There might be situations where your messages directory is full of
crond(pam_unix) session closed for user root messages.
For example, the
/var/log/messages directory might be full of message like the following:
crond(pam_unix) ... session closed for user root
On Acoustic™ Tealeaf CX Passive Capture Application servers running Red Hat Enterprise Linux™ 4, messages of the following types are common in /var/log/messages:
# fgrep crond /var/log/messages | tail -5 Sep 6 16:23:02 ganymede crond(pam_unix): session closed for user root Sep 6 16:24:01 ganymede crond(pam_unix): session opened for user root by (uid=0) Sep 6 16:24:03 ganymede crond(pam_unix): session closed for user root Sep 6 16:25:01 ganymede crond(pam_unix): session opened for user root by (uid=0) Sep 6 16:25:02 ganymede crond(pam_unix): session closed for user root
On machine ganymede, all the messages are these
crond(pam_unix) messages. Consider the following count of the lines with these messages:
# fgrep crond /var/log/messages | wc -l 13233 # wc -l /var/log/messages 13241 /var/log/messages
The inclusion of the
pam_unix text hints that this message is coming from the PAM configuration for the machine. Looking in
/etc/pam.d reveals a crond file whose contents describe it as, "The PAM configuration file for the cron daemon."
Verify if this configuration file is owned by some RPM package:
# rpm -qf /etc/pam.d/crond vixie-cron-4.1-36.EL4 # rpm -ql vixie-cron | fgrep pam /etc/pam.d/crond
/etc/pam.d/crond file does not exist in an RHEL 3 Update 5 machine:
# rpm -q vixie-cron vixie-cron-3.0.1-76_EL3 # rpm -ql vixie-cron | fgrep pam #
It seems likely that these
crond(pam_unix) messages start appearing in RHEL 4 because of a change that is introduced by the newer vixie-cron package.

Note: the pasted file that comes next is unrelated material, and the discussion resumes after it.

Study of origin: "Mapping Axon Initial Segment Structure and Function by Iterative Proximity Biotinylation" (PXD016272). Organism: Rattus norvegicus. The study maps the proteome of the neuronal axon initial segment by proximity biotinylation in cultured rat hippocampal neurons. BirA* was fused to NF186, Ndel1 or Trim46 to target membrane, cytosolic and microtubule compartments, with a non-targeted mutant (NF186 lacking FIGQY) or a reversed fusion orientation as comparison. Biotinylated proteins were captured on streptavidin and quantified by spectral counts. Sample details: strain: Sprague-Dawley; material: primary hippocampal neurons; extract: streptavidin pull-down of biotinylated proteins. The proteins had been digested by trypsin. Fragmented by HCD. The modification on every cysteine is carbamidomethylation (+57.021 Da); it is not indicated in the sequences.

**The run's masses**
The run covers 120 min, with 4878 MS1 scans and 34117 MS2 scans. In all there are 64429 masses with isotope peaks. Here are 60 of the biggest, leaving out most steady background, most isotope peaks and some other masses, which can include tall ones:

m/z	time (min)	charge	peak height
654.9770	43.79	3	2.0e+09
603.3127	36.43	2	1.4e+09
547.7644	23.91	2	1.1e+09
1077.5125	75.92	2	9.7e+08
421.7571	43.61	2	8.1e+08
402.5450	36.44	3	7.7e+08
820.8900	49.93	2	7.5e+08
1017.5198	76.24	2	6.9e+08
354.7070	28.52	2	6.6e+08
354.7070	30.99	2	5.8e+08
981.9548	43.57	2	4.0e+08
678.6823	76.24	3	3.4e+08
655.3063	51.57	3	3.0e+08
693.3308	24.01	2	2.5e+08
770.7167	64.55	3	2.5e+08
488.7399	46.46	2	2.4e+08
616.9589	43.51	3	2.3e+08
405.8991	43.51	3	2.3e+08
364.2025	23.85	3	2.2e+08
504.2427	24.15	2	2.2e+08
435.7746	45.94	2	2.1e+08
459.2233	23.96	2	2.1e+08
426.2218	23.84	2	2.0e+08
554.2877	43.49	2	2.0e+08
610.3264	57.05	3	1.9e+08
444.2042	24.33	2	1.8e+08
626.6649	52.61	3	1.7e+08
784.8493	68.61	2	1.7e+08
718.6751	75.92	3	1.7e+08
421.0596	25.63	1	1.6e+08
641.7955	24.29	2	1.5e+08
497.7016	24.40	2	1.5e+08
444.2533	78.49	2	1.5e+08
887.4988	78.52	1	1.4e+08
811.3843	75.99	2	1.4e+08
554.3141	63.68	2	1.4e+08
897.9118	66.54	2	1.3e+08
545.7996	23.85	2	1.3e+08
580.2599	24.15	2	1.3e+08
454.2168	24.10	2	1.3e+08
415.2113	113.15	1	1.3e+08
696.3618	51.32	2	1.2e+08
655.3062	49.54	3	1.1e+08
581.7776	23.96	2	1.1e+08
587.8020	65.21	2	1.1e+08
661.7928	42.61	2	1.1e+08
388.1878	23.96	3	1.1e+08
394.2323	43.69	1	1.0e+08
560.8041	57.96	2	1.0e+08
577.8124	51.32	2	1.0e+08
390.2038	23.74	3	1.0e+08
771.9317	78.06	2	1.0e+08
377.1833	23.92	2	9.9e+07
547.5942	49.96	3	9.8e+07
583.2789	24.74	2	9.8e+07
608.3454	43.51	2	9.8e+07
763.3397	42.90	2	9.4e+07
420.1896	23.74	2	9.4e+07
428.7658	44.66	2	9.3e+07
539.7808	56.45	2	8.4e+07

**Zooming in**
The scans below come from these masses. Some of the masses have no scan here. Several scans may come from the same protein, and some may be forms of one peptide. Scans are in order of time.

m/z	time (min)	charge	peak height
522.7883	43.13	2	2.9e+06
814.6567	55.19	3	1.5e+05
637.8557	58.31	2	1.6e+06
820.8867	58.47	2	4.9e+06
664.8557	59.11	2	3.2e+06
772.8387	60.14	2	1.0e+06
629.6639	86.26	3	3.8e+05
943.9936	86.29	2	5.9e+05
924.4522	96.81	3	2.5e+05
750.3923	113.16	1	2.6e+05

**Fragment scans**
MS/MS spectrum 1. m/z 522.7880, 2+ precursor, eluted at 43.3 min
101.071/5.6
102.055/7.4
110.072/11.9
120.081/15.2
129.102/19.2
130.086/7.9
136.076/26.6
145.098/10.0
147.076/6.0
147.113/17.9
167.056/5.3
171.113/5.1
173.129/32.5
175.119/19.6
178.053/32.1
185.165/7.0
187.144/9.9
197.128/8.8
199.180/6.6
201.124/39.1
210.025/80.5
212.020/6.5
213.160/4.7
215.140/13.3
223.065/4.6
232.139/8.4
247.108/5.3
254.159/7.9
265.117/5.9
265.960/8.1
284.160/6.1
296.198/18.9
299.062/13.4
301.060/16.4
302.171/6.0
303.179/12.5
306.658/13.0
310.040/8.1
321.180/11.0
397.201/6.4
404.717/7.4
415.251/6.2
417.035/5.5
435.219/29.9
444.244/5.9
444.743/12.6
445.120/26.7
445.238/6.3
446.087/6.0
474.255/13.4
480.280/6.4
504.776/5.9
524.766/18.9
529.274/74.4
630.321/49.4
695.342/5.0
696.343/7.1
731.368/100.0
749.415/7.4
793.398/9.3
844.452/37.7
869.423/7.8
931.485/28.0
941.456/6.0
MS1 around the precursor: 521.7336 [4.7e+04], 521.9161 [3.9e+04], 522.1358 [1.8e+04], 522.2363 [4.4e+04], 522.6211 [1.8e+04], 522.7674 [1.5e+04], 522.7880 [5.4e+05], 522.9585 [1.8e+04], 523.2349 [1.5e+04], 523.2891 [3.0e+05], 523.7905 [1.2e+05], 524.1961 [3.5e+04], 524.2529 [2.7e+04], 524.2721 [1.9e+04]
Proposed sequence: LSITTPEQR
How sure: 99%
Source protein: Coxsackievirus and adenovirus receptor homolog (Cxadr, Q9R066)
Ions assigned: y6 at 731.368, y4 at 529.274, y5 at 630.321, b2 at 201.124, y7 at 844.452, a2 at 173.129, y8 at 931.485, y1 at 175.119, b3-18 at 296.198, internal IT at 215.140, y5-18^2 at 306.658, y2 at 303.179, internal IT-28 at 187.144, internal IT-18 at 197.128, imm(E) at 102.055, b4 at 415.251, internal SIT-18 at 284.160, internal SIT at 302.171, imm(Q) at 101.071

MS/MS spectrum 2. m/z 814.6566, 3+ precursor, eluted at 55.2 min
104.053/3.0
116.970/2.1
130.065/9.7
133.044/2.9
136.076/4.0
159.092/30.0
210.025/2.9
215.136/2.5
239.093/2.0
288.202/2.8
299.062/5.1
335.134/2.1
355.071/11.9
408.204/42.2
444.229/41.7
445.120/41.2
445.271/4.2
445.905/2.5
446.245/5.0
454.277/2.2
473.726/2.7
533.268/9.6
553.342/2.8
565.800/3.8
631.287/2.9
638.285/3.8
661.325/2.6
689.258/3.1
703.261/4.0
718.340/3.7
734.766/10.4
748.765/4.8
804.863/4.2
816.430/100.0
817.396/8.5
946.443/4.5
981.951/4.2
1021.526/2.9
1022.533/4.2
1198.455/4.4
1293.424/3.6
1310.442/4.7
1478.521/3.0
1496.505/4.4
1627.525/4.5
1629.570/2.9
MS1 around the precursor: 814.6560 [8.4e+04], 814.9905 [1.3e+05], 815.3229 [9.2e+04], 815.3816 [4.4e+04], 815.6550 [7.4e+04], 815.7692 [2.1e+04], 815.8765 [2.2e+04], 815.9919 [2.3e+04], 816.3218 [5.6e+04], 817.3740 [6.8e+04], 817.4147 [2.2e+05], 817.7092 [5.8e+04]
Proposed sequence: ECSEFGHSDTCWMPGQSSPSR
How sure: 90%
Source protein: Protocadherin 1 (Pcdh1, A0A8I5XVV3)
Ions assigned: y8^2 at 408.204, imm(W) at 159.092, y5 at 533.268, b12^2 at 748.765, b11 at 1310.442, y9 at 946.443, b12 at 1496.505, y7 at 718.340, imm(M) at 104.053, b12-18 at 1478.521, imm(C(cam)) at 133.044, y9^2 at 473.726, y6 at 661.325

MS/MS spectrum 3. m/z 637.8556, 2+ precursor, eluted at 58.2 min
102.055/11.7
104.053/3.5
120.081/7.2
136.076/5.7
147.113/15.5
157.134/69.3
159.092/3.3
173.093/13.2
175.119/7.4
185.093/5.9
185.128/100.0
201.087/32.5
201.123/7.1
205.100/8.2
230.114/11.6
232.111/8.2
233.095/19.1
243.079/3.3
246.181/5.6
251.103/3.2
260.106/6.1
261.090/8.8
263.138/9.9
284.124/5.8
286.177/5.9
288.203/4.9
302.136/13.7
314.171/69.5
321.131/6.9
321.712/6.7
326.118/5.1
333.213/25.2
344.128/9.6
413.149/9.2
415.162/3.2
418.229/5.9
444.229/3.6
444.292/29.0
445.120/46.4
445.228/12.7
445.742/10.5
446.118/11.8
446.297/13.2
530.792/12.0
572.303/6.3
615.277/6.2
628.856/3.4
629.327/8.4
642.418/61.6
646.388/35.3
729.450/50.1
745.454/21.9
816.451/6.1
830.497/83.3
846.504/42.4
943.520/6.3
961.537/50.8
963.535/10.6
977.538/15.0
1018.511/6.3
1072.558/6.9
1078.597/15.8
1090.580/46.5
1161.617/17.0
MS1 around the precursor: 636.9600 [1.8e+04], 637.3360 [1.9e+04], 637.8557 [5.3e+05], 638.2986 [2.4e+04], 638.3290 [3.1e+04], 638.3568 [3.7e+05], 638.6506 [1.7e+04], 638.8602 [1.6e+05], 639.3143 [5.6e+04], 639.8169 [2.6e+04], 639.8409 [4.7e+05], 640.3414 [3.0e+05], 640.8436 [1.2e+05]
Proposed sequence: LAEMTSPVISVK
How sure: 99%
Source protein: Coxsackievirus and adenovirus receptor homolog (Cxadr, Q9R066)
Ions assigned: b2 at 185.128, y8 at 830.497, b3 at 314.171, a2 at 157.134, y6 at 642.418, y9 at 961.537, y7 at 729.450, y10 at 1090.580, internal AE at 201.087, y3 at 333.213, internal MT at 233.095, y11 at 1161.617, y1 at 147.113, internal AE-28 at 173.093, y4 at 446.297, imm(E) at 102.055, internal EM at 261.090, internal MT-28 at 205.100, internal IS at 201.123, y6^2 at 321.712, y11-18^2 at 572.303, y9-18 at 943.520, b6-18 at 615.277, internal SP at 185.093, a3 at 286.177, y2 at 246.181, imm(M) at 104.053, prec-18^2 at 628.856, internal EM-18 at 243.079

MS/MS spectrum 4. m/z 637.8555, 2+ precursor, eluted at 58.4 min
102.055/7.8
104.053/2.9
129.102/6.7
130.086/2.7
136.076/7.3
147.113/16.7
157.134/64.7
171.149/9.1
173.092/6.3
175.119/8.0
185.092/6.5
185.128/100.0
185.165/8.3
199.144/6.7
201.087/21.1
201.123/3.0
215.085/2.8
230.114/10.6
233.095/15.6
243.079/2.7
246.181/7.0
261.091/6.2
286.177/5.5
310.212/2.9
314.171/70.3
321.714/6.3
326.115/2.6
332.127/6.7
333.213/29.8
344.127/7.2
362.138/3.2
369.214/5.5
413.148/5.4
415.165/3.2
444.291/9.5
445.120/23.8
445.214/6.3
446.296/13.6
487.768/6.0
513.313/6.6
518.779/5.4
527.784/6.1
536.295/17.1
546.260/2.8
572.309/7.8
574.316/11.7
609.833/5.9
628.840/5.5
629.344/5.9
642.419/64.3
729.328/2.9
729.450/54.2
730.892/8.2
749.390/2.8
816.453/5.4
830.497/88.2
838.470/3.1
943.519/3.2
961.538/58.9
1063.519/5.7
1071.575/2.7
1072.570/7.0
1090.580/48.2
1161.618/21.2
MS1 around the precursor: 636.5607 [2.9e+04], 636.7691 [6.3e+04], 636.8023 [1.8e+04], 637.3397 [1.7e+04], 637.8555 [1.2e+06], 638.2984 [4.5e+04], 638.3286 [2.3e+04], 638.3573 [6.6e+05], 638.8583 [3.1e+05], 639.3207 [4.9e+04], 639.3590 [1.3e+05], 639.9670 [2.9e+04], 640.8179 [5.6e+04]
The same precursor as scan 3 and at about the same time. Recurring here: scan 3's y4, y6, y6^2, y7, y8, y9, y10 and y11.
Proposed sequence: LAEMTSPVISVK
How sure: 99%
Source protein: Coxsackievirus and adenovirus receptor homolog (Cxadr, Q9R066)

The manual page for crond on RHEL 4 also documents this relationship (from "man crond"):
PAM Access Control On Red Hat systems, crond now supports access control with PAM - see pam(8). A PAM configuration file for crond is installed in /etc/pam.d/crond. crond loads the PAM environment from the pam_env module, but these can be overriden by settings in the crontab file.
An Internet search for
crond(pam_unix) messages /etc/pam.d/crond reveals that many users are running into this situation with the PAM configuration in vixie-cron triggering messages in
See the solutions in the following topics.
crond message logging
The only point to having
pam_unix in the session stack is to provide this level of logging.
This logging can be suppressed by commenting out the line in
/etc/pam.d/crond that starts the system-auth session stacking and uncommenting the session
pam_limits line, since the only pam modules started in the system-auth session stack are
On a RedHat ES4 system, the
/etc/pam.d/crond file should contain as follows:
# # The PAM configuration file for the cron daemon # # auth sufficient pam_rootok.so auth required pam_stack.so service=system-auth auth required pam_env.so account required pam_stack.so service=system-auth account required pam_access.so #session required pam_stack.so service=system-auth session required pam_loginuid.so # To enable PAM user limits for cron jobs, # configure /etc/security/limits.conf and # uncomment this line: session required pam_limits.so # Restart crond daemon: service crond restart
cron messages to a different log file
Another solution to an influx of
cron is to redirect the messages to a different log file.
cron messages to a different log file
# Log anything (except mail) of level info or higher. # Don't log private authentication messages. *.info;mail.none;local5.none;authpriv.none;cron.none;auth.!=info /var/log/messagesNote: The config line has just
- Log cron auth messages in a separate file. Add the following lines:
service syslog restartthe syslog messages caused by cron appear in